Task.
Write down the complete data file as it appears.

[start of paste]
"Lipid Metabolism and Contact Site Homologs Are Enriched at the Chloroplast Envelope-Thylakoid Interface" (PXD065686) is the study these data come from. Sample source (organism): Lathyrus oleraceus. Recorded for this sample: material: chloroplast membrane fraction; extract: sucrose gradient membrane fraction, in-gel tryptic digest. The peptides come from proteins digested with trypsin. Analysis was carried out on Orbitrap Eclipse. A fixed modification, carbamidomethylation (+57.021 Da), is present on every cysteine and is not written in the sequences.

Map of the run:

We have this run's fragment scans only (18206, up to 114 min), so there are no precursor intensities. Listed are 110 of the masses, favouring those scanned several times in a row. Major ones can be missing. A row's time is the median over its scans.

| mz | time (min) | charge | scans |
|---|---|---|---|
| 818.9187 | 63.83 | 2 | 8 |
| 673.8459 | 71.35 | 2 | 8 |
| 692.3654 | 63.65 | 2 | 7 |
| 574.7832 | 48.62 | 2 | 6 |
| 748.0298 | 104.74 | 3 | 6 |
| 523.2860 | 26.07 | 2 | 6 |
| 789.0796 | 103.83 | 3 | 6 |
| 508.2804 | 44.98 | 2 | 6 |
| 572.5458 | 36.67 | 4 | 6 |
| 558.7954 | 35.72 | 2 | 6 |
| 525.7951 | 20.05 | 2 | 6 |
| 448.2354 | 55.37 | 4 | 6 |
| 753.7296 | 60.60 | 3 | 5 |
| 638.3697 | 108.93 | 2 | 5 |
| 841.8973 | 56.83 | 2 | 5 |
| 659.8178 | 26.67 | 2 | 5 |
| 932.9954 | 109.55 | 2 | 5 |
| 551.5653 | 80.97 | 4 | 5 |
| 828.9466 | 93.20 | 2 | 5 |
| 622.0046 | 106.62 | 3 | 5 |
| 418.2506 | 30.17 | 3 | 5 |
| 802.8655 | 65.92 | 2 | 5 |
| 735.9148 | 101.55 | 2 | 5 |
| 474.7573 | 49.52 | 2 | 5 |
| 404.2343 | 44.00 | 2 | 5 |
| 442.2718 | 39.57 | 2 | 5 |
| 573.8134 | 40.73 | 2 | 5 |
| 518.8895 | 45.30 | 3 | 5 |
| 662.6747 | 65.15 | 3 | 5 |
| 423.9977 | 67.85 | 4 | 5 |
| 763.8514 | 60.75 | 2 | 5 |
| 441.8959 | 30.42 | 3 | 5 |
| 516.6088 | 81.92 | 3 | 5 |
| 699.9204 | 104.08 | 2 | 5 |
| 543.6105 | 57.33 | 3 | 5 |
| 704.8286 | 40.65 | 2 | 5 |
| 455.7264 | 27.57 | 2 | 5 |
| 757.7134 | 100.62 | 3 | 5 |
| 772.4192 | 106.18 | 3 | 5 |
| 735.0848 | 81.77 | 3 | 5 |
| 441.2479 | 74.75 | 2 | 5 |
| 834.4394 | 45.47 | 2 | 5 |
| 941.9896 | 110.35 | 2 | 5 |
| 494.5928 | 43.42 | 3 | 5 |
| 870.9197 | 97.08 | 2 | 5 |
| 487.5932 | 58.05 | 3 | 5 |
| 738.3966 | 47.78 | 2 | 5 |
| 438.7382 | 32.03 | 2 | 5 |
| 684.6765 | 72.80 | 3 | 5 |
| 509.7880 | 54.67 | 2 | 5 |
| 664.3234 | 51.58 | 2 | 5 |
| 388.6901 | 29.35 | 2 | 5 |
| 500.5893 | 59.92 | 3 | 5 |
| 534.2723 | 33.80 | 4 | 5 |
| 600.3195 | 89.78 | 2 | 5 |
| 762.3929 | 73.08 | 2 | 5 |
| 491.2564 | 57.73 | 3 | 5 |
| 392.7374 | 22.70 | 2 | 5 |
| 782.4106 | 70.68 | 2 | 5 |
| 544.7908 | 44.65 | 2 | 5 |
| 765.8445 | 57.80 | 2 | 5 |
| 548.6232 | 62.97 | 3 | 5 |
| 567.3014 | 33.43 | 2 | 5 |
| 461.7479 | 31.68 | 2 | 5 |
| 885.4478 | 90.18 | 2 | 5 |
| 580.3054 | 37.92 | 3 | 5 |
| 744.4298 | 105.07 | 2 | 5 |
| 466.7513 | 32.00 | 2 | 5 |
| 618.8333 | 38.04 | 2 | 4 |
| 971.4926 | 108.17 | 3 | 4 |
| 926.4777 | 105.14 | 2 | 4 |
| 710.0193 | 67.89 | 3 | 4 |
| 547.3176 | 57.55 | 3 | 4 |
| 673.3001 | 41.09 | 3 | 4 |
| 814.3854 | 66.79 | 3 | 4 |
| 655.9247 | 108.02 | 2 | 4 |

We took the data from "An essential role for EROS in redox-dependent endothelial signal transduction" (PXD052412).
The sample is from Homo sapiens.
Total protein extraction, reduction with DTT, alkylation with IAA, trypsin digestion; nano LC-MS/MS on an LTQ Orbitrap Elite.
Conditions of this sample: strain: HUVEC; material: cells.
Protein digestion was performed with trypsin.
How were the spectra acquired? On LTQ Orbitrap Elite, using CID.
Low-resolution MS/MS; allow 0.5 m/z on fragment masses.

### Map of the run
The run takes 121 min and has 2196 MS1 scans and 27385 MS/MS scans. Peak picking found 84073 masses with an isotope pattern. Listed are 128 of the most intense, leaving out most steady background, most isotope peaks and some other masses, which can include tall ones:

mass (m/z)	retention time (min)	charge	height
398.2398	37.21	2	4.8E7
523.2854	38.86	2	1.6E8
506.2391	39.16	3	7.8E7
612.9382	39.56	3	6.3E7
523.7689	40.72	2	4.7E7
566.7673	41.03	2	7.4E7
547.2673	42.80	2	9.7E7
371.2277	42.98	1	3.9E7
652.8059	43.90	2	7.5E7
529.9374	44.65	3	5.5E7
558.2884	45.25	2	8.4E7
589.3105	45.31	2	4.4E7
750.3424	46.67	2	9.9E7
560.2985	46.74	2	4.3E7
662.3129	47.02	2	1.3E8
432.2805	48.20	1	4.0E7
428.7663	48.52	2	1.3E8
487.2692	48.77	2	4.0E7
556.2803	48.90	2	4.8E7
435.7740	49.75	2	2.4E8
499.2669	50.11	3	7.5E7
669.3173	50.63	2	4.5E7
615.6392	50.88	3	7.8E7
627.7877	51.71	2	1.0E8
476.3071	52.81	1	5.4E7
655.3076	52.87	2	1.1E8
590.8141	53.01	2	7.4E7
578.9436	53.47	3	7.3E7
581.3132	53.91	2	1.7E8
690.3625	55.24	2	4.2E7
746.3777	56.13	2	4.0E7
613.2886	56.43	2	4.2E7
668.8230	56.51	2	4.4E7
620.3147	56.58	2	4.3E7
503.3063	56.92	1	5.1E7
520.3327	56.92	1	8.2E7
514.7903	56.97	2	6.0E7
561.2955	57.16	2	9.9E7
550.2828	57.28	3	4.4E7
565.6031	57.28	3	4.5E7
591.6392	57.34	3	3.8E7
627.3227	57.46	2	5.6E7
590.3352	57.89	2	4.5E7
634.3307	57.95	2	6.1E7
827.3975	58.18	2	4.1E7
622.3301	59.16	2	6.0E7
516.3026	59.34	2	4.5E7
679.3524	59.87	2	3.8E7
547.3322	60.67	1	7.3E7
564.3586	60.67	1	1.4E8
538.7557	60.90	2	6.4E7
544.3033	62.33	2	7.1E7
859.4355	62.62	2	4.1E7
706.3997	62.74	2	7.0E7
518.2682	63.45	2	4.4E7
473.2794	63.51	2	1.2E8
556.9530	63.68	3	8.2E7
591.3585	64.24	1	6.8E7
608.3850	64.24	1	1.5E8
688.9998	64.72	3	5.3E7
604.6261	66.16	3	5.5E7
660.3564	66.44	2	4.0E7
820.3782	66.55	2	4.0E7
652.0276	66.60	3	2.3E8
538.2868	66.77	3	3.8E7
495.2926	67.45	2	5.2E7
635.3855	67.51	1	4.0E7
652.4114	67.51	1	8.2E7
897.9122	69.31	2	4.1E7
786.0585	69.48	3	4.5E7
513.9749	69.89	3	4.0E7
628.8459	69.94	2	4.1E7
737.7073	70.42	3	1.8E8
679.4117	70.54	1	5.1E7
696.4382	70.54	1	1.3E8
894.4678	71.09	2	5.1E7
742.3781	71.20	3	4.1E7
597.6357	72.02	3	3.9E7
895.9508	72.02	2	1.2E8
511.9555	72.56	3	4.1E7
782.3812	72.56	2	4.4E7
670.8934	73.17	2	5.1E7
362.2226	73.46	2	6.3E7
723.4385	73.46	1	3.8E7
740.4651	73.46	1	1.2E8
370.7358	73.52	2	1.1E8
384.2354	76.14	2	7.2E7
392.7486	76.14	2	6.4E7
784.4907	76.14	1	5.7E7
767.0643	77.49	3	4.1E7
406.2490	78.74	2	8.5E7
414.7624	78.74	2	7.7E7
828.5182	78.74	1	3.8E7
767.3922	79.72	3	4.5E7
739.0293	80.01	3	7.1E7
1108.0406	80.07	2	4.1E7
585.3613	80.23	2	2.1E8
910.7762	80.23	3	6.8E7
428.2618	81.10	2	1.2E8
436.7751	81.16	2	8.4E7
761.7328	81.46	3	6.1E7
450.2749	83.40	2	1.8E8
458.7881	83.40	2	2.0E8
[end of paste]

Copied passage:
"Lipid Metabolism and Contact Site Homologs Are Enriched at the Chloroplast Envelope-Thylakoid Interface" (PXD065686) is the study these data come from. Sample source (organism): Lathyrus oleraceus. Recorded for this sample: material: chloroplast membrane fraction; extract: sucrose gradient membrane fraction, in-gel tryptic digest. The peptides come from proteins digested with trypsin. Analysis was carried out on Orbitrap Eclipse. A fixed modification, carbamidomethylation (+57.021 Da), is present on every cysteine and is not written in the sequences.

Map of the run:

We have this run's fragment scans only (18206, up to 114 min), so there are no precursor intensities. Listed are 110 of the masses, favouring those scanned several times in a row. Major ones can be missing. A row's time is the median over its scans.

| mz | time (min) | charge | scans |
|---|---|---|---|
| 818.9187 | 63.83 | 2 | 8 |
| 673.8459 | 71.35 | 2 | 8 |
| 692.3654 | 63.65 | 2 | 7 |
| 574.7832 | 48.62 | 2 | 6 |
| 748.0298 | 104.74 | 3 | 6 |
| 523.2860 | 26.07 | 2 | 6 |
| 789.0796 | 103.83 | 3 | 6 |
| 508.2804 | 44.98 | 2 | 6 |
| 572.5458 | 36.67 | 4 | 6 |
| 558.7954 | 35.72 | 2 | 6 |
| 525.7951 | 20.05 | 2 | 6 |
| 448.2354 | 55.37 | 4 | 6 |
| 753.7296 | 60.60 | 3 | 5 |
| 638.3697 | 108.93 | 2 | 5 |
| 841.8973 | 56.83 | 2 | 5 |
| 659.8178 | 26.67 | 2 | 5 |
| 932.9954 | 109.55 | 2 | 5 |
| 551.5653 | 80.97 | 4 | 5 |
| 828.9466 | 93.20 | 2 | 5 |
| 622.0046 | 106.62 | 3 | 5 |
| 418.2506 | 30.17 | 3 | 5 |
| 802.8655 | 65.92 | 2 | 5 |
| 735.9148 | 101.55 | 2 | 5 |
| 474.7573 | 49.52 | 2 | 5 |
| 404.2343 | 44.00 | 2 | 5 |
| 442.2718 | 39.57 | 2 | 5 |
| 573.8134 | 40.73 | 2 | 5 |
| 518.8895 | 45.30 | 3 | 5 |
| 662.6747 | 65.15 | 3 | 5 |
| 423.9977 | 67.85 | 4 | 5 |
| 763.8514 | 60.75 | 2 | 5 |
| 441.8959 | 30.42 | 3 | 5 |
| 516.6088 | 81.92 | 3 | 5 |
| 699.9204 | 104.08 | 2 | 5 |
| 543.6105 | 57.33 | 3 | 5 |
| 704.8286 | 40.65 | 2 | 5 |
| 455.7264 | 27.57 | 2 | 5 |
| 757.7134 | 100.62 | 3 | 5 |
| 772.4192 | 106.18 | 3 | 5 |
| 735.0848 | 81.77 | 3 | 5 |
| 441.2479 | 74.75 | 2 | 5 |
| 834.4394 | 45.47 | 2 | 5 |
| 941.9896 | 110.35 | 2 | 5 |
| 494.5928 | 43.42 | 3 | 5 |
| 870.9197 | 97.08 | 2 | 5 |
| 487.5932 | 58.05 | 3 | 5 |
| 738.3966 | 47.78 | 2 | 5 |
| 438.7382 | 32.03 | 2 | 5 |
| 684.6765 | 72.80 | 3 | 5 |
| 509.7880 | 54.67 | 2 | 5 |
| 664.3234 | 51.58 | 2 | 5 |
| 388.6901 | 29.35 | 2 | 5 |
| 500.5893 | 59.92 | 3 | 5 |
| 534.2723 | 33.80 | 4 | 5 |
| 600.3195 | 89.78 | 2 | 5 |
| 762.3929 | 73.08 | 2 | 5 |
| 491.2564 | 57.73 | 3 | 5 |
| 392.7374 | 22.70 | 2 | 5 |
| 782.4106 | 70.68 | 2 | 5 |
| 544.7908 | 44.65 | 2 | 5 |
| 765.8445 | 57.80 | 2 | 5 |
| 548.6232 | 62.97 | 3 | 5 |
| 567.3014 | 33.43 | 2 | 5 |
| 461.7479 | 31.68 | 2 | 5 |
| 885.4478 | 90.18 | 2 | 5 |
| 580.3054 | 37.92 | 3 | 5 |
| 744.4298 | 105.07 | 2 | 5 |
| 466.7513 | 32.00 | 2 | 5 |
| 618.8333 | 38.04 | 2 | 4 |
| 971.4926 | 108.17 | 3 | 4 |
| 926.4777 | 105.14 | 2 | 4 |
| 710.0193 | 67.89 | 3 | 4 |
| 547.3176 | 57.55 | 3 | 4 |
| 673.3001 | 41.09 | 3 | 4 |
| 814.3854 | 66.79 | 3 | 4 |
| 655.9247 | 108.02 | 2 | 4 |

We took the data from "An essential role for EROS in redox-dependent endothelial signal transduction" (PXD052412).
The sample is from Homo sapiens.
Total protein extraction, reduction with DTT, alkylation with IAA, trypsin digestion; nano LC-MS/MS on an LTQ Orbitrap Elite.
Conditions of this sample: strain: HUVEC; material: cells.
Protein digestion was performed with trypsin.
How were the spectra acquired? On LTQ Orbitrap Elite, using CID.
Low-resolution MS/MS; allow 0.5 m/z on fragment masses.

### Map of the run
The run takes 121 min and has 2196 MS1 scans and 27385 MS/MS scans. Peak picking found 84073 masses with an isotope pattern. Listed are 128 of the most intense, leaving out most steady background, most isotope peaks and some other masses, which can include tall ones:

mass (m/z)	retention time (min)	charge	height
398.2398	37.21	2	4.8E7
523.2854	38.86	2	1.6E8
506.2391	39.16	3	7.8E7
612.9382	39.56	3	6.3E7
523.7689	40.72	2	4.7E7
566.7673	41.03	2	7.4E7
547.2673	42.80	2	9.7E7
371.2277	42.98	1	3.9E7
652.8059	43.90	2	7.5E7
529.9374	44.65	3	5.5E7
558.2884	45.25	2	8.4E7
589.3105	45.31	2	4.4E7
750.3424	46.67	2	9.9E7
560.2985	46.74	2	4.3E7
662.3129	47.02	2	1.3E8
432.2805	48.20	1	4.0E7
428.7663	48.52	2	1.3E8
487.2692	48.77	2	4.0E7
556.2803	48.90	2	4.8E7
435.7740	49.75	2	2.4E8
499.2669	50.11	3	7.5E7
669.3173	50.63	2	4.5E7
615.6392	50.88	3	7.8E7
627.7877	51.71	2	1.0E8
476.3071	52.81	1	5.4E7
655.3076	52.87	2	1.1E8
590.8141	53.01	2	7.4E7
578.9436	53.47	3	7.3E7
581.3132	53.91	2	1.7E8
690.3625	55.24	2	4.2E7
746.3777	56.13	2	4.0E7
613.2886	56.43	2	4.2E7
668.8230	56.51	2	4.4E7
620.3147	56.58	2	4.3E7
503.3063	56.92	1	5.1E7
520.3327	56.92	1	8.2E7
514.7903	56.97	2	6.0E7
561.2955	57.16	2	9.9E7
550.2828	57.28	3	4.4E7
565.6031	57.28	3	4.5E7
591.6392	57.34	3	3.8E7
627.3227	57.46	2	5.6E7
590.3352	57.89	2	4.5E7
634.3307	57.95	2	6.1E7
827.3975	58.18	2	4.1E7
622.3301	59.16	2	6.0E7
516.3026	59.34	2	4.5E7
679.3524	59.87	2	3.8E7
547.3322	60.67	1	7.3E7
564.3586	60.67	1	1.4E8
538.7557	60.90	2	6.4E7
544.3033	62.33	2	7.1E7
859.4355	62.62	2	4.1E7
706.3997	62.74	2	7.0E7
518.2682	63.45	2	4.4E7
473.2794	63.51	2	1.2E8
556.9530	63.68	3	8.2E7
591.3585	64.24	1	6.8E7
608.3850	64.24	1	1.5E8
688.9998	64.72	3	5.3E7
604.6261	66.16	3	5.5E7
660.3564	66.44	2	4.0E7
820.3782	66.55	2	4.0E7
652.0276	66.60	3	2.3E8
538.2868	66.77	3	3.8E7
495.2926	67.45	2	5.2E7
635.3855	67.51	1	4.0E7
652.4114	67.51	1	8.2E7
897.9122	69.31	2	4.1E7
786.0585	69.48	3	4.5E7
513.9749	69.89	3	4.0E7
628.8459	69.94	2	4.1E7
737.7073	70.42	3	1.8E8
679.4117	70.54	1	5.1E7
696.4382	70.54	1	1.3E8
894.4678	71.09	2	5.1E7
742.3781	71.20	3	4.1E7
597.6357	72.02	3	3.9E7
895.9508	72.02	2	1.2E8
511.9555	72.56	3	4.1E7
782.3812	72.56	2	4.4E7
670.8934	73.17	2	5.1E7
362.2226	73.46	2	6.3E7
723.4385	73.46	1	3.8E7
740.4651	73.46	1	1.2E8
370.7358	73.52	2	1.1E8
384.2354	76.14	2	7.2E7
392.7486	76.14	2	6.4E7
784.4907	76.14	1	5.7E7
767.0643	77.49	3	4.1E7
406.2490	78.74	2	8.5E7
414.7624	78.74	2	7.7E7
828.5182	78.74	1	3.8E7
767.3922	79.72	3	4.5E7
739.0293	80.01	3	7.1E7
1108.0406	80.07	2	4.1E7
585.3613	80.23	2	2.1E8
910.7762	80.23	3	6.8E7
428.2618	81.10	2	1.2E8
436.7751	81.16	2	8.4E7
761.7328	81.46	3	6.1E7
450.2749	83.40	2	1.8E8
458.7881	83.40	2	2.0E8